conversational participants?", "Do the participants rely on formulaic or
schematic structures which are culturally determined, or do they rely
on universal prosodic signals in the outline processing of language in
interaction?" (p. 58). The two languages were chosen because of
their differences in morphosyntax, although they are spoken in the
same culture. Results were compared to work completed in American
English prosody. The recordings in Urdu and Pakistani English were
divided in intonation units. Analysis showed that Urdu used a higher
mean number of words per intonation unit than Pakistani English. A
comparison to results in Chafe's (1994) study also showed that
Pakistani English used more words than American English, which
Damron interprets as indication that there are factors other than
morphosyntax influencing length of intonation units. Moreover,
analyses showed that Urdu contained a high percentage of multi-
clausal units. Both Pakistani English and Urdu were characterized by
level pitch at the end of intonation units and contained no regular
nuclear accent. Pauses were used to define intonation boundaries.
When analyzing the functions of the intonation units, Damron found
that multi-clause intonation units contained more than one idea. This
contradicts Chafe's (1994) One New Idea Constraint, stating that each
multi-clause intonation unit contained only one new idea. Finally,
Damron investigates topicalization issues and finds that in both
languages contrastive topicalization is set up in a similar way. By
comparing the current study to previous studies, the author presents a
possible model of prosodic schemas in relation to cultural aspects and
to short-term and long-term working memory.

Chapter 5: Rhetorical relations in dialogue: A contrastive study, by
Maite Taboada
Taboada investigates 60 conversations between two speakers who
were trying to complete a task consisting of either accepting or
rejecting a date, 30 in Spanish and 30 in English. The author follows
Rhetorical Structure Theory analysis, thereby applying rhetorical
relations to spoken language. One presupposition is that the text, in
this case the dialogue, is functionally and hierarchically organized. In
the turn-by-turn analyses, the author shows that genre and politeness
influence the rhetoric structure, creating repeated patterns in turns
with the same purpose. The distributions of relations are very similar
in the Spanish and English conversations. In the 'conversation-as-a-
Whole-Analyses' Taboada focuses on the main purpose of the
conversations, from the macro-level moving toward the lower levels.
The latter does not necessarily restrict analyses to the turn-by-turn
analyses. Results show very similar relations in the English and
Spanish conversations, except for one difference that illustrates that in
the Spanish data previous utterances are more often repeated.
Finally, the author explores the script of the conversations referring to
Schegloff and Sacks's (1973) work. The stages found in the current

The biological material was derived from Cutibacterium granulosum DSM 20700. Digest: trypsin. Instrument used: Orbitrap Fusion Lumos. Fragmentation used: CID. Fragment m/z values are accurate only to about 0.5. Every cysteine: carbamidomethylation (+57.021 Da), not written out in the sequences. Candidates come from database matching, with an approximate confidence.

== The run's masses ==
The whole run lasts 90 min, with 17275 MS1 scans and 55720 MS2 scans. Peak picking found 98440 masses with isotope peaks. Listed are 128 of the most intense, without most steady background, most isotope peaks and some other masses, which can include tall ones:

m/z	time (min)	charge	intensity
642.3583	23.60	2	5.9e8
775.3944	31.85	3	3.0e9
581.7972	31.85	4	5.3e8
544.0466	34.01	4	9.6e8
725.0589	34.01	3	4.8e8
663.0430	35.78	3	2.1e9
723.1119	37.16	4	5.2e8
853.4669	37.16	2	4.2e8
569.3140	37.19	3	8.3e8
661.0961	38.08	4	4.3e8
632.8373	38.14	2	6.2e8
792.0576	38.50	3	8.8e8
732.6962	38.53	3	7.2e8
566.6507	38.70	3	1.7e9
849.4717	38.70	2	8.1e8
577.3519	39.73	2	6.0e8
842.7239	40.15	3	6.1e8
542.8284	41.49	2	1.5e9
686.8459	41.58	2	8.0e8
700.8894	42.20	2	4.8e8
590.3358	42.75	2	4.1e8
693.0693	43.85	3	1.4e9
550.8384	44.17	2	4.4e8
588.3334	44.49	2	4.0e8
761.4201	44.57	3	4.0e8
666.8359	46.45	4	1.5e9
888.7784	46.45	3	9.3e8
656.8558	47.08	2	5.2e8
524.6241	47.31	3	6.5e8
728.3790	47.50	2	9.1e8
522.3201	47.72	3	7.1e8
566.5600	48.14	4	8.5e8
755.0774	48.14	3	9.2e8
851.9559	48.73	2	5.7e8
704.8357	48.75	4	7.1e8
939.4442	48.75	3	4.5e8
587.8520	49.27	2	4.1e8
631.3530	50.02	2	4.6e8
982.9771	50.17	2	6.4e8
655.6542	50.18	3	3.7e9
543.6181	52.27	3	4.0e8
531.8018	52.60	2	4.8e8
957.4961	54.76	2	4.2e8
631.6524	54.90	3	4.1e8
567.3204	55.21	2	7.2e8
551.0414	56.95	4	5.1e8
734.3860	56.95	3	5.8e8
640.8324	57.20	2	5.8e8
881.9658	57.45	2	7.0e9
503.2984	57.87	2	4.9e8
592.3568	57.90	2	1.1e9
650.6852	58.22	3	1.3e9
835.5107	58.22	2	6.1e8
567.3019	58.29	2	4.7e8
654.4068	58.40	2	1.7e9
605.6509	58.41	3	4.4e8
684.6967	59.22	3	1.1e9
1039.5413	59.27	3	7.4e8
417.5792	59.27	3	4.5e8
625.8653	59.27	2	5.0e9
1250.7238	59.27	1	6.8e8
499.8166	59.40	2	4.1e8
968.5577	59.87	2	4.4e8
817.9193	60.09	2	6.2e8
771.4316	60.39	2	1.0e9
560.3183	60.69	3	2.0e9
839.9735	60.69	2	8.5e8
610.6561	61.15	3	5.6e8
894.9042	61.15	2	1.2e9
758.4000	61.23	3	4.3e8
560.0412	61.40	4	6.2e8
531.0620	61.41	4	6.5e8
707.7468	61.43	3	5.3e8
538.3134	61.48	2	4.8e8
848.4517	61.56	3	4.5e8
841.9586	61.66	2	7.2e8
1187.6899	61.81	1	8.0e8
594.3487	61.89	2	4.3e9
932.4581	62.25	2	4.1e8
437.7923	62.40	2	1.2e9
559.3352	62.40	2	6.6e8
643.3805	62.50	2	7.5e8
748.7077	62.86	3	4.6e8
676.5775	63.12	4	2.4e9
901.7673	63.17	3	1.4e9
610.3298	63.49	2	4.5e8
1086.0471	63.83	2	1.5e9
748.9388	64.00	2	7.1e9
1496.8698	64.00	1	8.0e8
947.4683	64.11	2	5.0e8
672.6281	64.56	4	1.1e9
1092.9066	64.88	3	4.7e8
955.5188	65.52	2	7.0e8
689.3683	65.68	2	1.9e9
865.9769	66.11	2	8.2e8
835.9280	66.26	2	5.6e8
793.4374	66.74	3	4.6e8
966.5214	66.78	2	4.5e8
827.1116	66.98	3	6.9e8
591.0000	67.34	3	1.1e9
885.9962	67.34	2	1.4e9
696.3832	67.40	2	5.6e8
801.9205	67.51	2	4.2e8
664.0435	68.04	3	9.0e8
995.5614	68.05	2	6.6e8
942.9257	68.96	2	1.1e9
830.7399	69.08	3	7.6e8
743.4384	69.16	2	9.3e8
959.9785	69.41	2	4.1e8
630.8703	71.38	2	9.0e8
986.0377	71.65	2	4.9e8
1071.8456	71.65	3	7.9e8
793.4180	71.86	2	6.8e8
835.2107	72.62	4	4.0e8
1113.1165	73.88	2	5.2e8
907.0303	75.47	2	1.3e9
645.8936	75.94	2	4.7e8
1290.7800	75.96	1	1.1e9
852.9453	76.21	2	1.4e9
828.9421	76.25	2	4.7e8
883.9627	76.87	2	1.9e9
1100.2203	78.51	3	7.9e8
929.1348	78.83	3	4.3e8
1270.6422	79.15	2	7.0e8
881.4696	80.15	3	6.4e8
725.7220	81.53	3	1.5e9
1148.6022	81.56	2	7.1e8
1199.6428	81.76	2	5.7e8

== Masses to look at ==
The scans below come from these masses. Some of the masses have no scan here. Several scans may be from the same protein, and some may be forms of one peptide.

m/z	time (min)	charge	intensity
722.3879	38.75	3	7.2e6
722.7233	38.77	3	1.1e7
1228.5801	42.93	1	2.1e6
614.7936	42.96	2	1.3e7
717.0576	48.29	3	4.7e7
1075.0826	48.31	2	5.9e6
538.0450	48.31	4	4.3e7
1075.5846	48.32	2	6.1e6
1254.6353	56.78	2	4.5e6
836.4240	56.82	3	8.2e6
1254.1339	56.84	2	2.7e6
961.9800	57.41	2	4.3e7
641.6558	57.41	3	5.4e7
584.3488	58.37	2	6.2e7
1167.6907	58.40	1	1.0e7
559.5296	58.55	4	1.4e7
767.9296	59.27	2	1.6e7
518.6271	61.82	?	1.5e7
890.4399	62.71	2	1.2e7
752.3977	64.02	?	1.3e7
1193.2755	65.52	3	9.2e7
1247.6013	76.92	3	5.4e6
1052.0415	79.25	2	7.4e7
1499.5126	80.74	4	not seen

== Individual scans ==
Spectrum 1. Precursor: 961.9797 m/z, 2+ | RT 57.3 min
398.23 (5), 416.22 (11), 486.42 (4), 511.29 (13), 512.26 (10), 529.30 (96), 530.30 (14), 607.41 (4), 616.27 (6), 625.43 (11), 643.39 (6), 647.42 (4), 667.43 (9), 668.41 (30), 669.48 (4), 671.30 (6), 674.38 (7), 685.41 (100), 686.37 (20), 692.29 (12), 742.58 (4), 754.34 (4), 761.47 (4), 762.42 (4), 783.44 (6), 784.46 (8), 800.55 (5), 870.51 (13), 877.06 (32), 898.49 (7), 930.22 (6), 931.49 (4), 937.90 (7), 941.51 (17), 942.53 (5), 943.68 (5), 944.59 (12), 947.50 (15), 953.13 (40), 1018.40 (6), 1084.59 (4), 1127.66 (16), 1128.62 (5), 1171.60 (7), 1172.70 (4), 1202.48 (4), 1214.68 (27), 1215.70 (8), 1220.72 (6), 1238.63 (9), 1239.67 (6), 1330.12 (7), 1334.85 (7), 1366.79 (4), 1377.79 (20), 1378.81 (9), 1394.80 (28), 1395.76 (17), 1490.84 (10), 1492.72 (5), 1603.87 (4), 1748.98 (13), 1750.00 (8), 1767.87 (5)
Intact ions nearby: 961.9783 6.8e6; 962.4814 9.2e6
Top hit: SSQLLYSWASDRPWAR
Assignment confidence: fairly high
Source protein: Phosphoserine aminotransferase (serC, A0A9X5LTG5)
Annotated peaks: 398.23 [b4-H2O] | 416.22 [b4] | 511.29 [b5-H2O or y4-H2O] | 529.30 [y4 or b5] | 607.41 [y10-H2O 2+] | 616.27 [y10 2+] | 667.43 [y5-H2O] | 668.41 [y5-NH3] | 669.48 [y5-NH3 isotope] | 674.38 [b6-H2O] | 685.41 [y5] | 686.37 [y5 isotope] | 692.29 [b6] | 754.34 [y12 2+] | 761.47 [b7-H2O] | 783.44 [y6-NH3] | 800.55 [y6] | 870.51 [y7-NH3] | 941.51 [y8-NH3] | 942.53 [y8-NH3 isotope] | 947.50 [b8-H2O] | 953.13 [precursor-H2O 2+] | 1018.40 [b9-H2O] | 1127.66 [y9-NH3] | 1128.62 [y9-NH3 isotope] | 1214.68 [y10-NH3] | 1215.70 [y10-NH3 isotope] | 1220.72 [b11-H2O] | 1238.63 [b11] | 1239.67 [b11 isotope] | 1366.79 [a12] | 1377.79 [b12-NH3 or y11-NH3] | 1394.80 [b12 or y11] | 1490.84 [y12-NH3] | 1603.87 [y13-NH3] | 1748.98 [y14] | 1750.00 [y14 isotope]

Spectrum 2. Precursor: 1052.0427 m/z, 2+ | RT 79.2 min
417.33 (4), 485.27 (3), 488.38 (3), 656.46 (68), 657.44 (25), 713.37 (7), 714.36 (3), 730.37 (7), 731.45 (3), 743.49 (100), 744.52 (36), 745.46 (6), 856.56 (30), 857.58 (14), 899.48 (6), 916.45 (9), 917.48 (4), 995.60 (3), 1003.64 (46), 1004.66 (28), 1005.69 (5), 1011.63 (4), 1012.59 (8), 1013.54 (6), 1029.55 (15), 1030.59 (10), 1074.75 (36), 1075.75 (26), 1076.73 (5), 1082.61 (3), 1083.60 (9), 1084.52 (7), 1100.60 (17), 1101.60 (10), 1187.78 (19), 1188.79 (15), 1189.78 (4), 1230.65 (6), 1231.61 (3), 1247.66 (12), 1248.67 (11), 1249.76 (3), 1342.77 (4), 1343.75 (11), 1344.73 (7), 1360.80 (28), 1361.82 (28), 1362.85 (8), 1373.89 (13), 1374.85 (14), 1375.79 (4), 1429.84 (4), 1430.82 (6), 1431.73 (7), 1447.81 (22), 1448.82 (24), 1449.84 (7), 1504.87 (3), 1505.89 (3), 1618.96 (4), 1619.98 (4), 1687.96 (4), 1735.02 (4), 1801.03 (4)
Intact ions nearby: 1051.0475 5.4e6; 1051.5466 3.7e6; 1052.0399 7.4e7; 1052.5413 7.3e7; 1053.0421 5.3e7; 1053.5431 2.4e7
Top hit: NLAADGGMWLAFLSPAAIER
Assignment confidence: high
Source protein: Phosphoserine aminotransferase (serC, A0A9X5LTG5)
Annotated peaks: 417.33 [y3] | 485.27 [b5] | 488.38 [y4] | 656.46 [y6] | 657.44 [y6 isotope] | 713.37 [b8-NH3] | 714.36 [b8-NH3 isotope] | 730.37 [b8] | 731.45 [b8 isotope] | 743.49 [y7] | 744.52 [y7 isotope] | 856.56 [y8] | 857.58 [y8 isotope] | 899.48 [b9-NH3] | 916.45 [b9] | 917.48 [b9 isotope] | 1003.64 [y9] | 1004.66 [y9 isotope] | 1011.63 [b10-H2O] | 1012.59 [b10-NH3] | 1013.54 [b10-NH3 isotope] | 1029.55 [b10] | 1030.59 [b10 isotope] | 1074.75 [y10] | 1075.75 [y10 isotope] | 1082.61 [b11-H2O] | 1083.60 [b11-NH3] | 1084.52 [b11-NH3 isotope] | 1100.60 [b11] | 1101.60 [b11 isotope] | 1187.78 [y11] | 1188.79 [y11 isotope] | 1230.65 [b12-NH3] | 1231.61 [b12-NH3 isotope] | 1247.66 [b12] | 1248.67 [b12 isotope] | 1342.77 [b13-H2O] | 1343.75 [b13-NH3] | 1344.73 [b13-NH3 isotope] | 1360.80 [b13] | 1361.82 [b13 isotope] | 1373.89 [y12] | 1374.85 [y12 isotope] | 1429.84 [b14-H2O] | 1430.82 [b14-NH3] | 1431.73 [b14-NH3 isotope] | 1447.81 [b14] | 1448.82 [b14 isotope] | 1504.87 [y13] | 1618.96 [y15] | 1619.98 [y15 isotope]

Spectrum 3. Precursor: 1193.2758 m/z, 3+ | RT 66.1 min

data are initialization, task-performance, and closing. Analyses reveal
that in Spanish conversations initializations and closings are longer
than in the English conversations, while the structuring of the three
stages is similar in both languages. The author shows that subject
matter, aspects of different stages in dialogues, as well as politeness
rules have an effect on rhetorical relations. Taboada wonders whether
the rather small cross-linguistic differences might be due to the fact
that the two language groups performed the task in the US.

Chapter 6: Interlanguage Pragmatics: Apology speech acts, by Euen
Hyuk (Sarah) Jung
In chapter 6, Jung compares apology speech act performances of ten
native speakers of English and ten advanced Korean learners of
English as a Second Language. The apology strategies considered
were Expression of Apology, Explanation, Acknowledgement of
Responsibility, Offer of Repair and Promise of Non-recurrence. Data
was elicited through role-plays using the two situations of not showing
up to a friend's party and not showing up for an appointment with a
professor in order to include factors such as social distance. The two
language groups produced three types of apologies: native English
apologies, non-native English apologies, and native Korean apologies.
Analyses showed that the two groups used Expression of Apology
similarly in quantity in both situations. However, Korean learners of
English used different linguistic expressions, such as: "Can you
forgive me?". Native English speakers and Korean speakers of
English as a Second Language used the Explanation strategy to the
same degree in both situations.

However, differences occurred in how Korean learners expressed
these Explanations in English. They used more words, which Jung
interprets as indication of their confidence in their linguistic ability,
while they might lack confidence in their communicative effectiveness.
While both groups used the Acknowledgement of Responsibility
strategy similarly in their L1 in both situations, Korean learners of
English did not acknowledge their responsibility to the same degree in
English when they apologized to their friend. Interestingly, Korean
learners of English used this strategy when apologizing to their
professor in English as much as the native English speakers. Another
difference was that while Korean learners of English used the Offer of
Repair strategy in their L1 in the first situation (apology to a friend)
they did not use this strategy nearly as much in English in both
situations. In the second situation this might be due to their lower use
of this strategy in L1. Both groups made rare use of the Promise of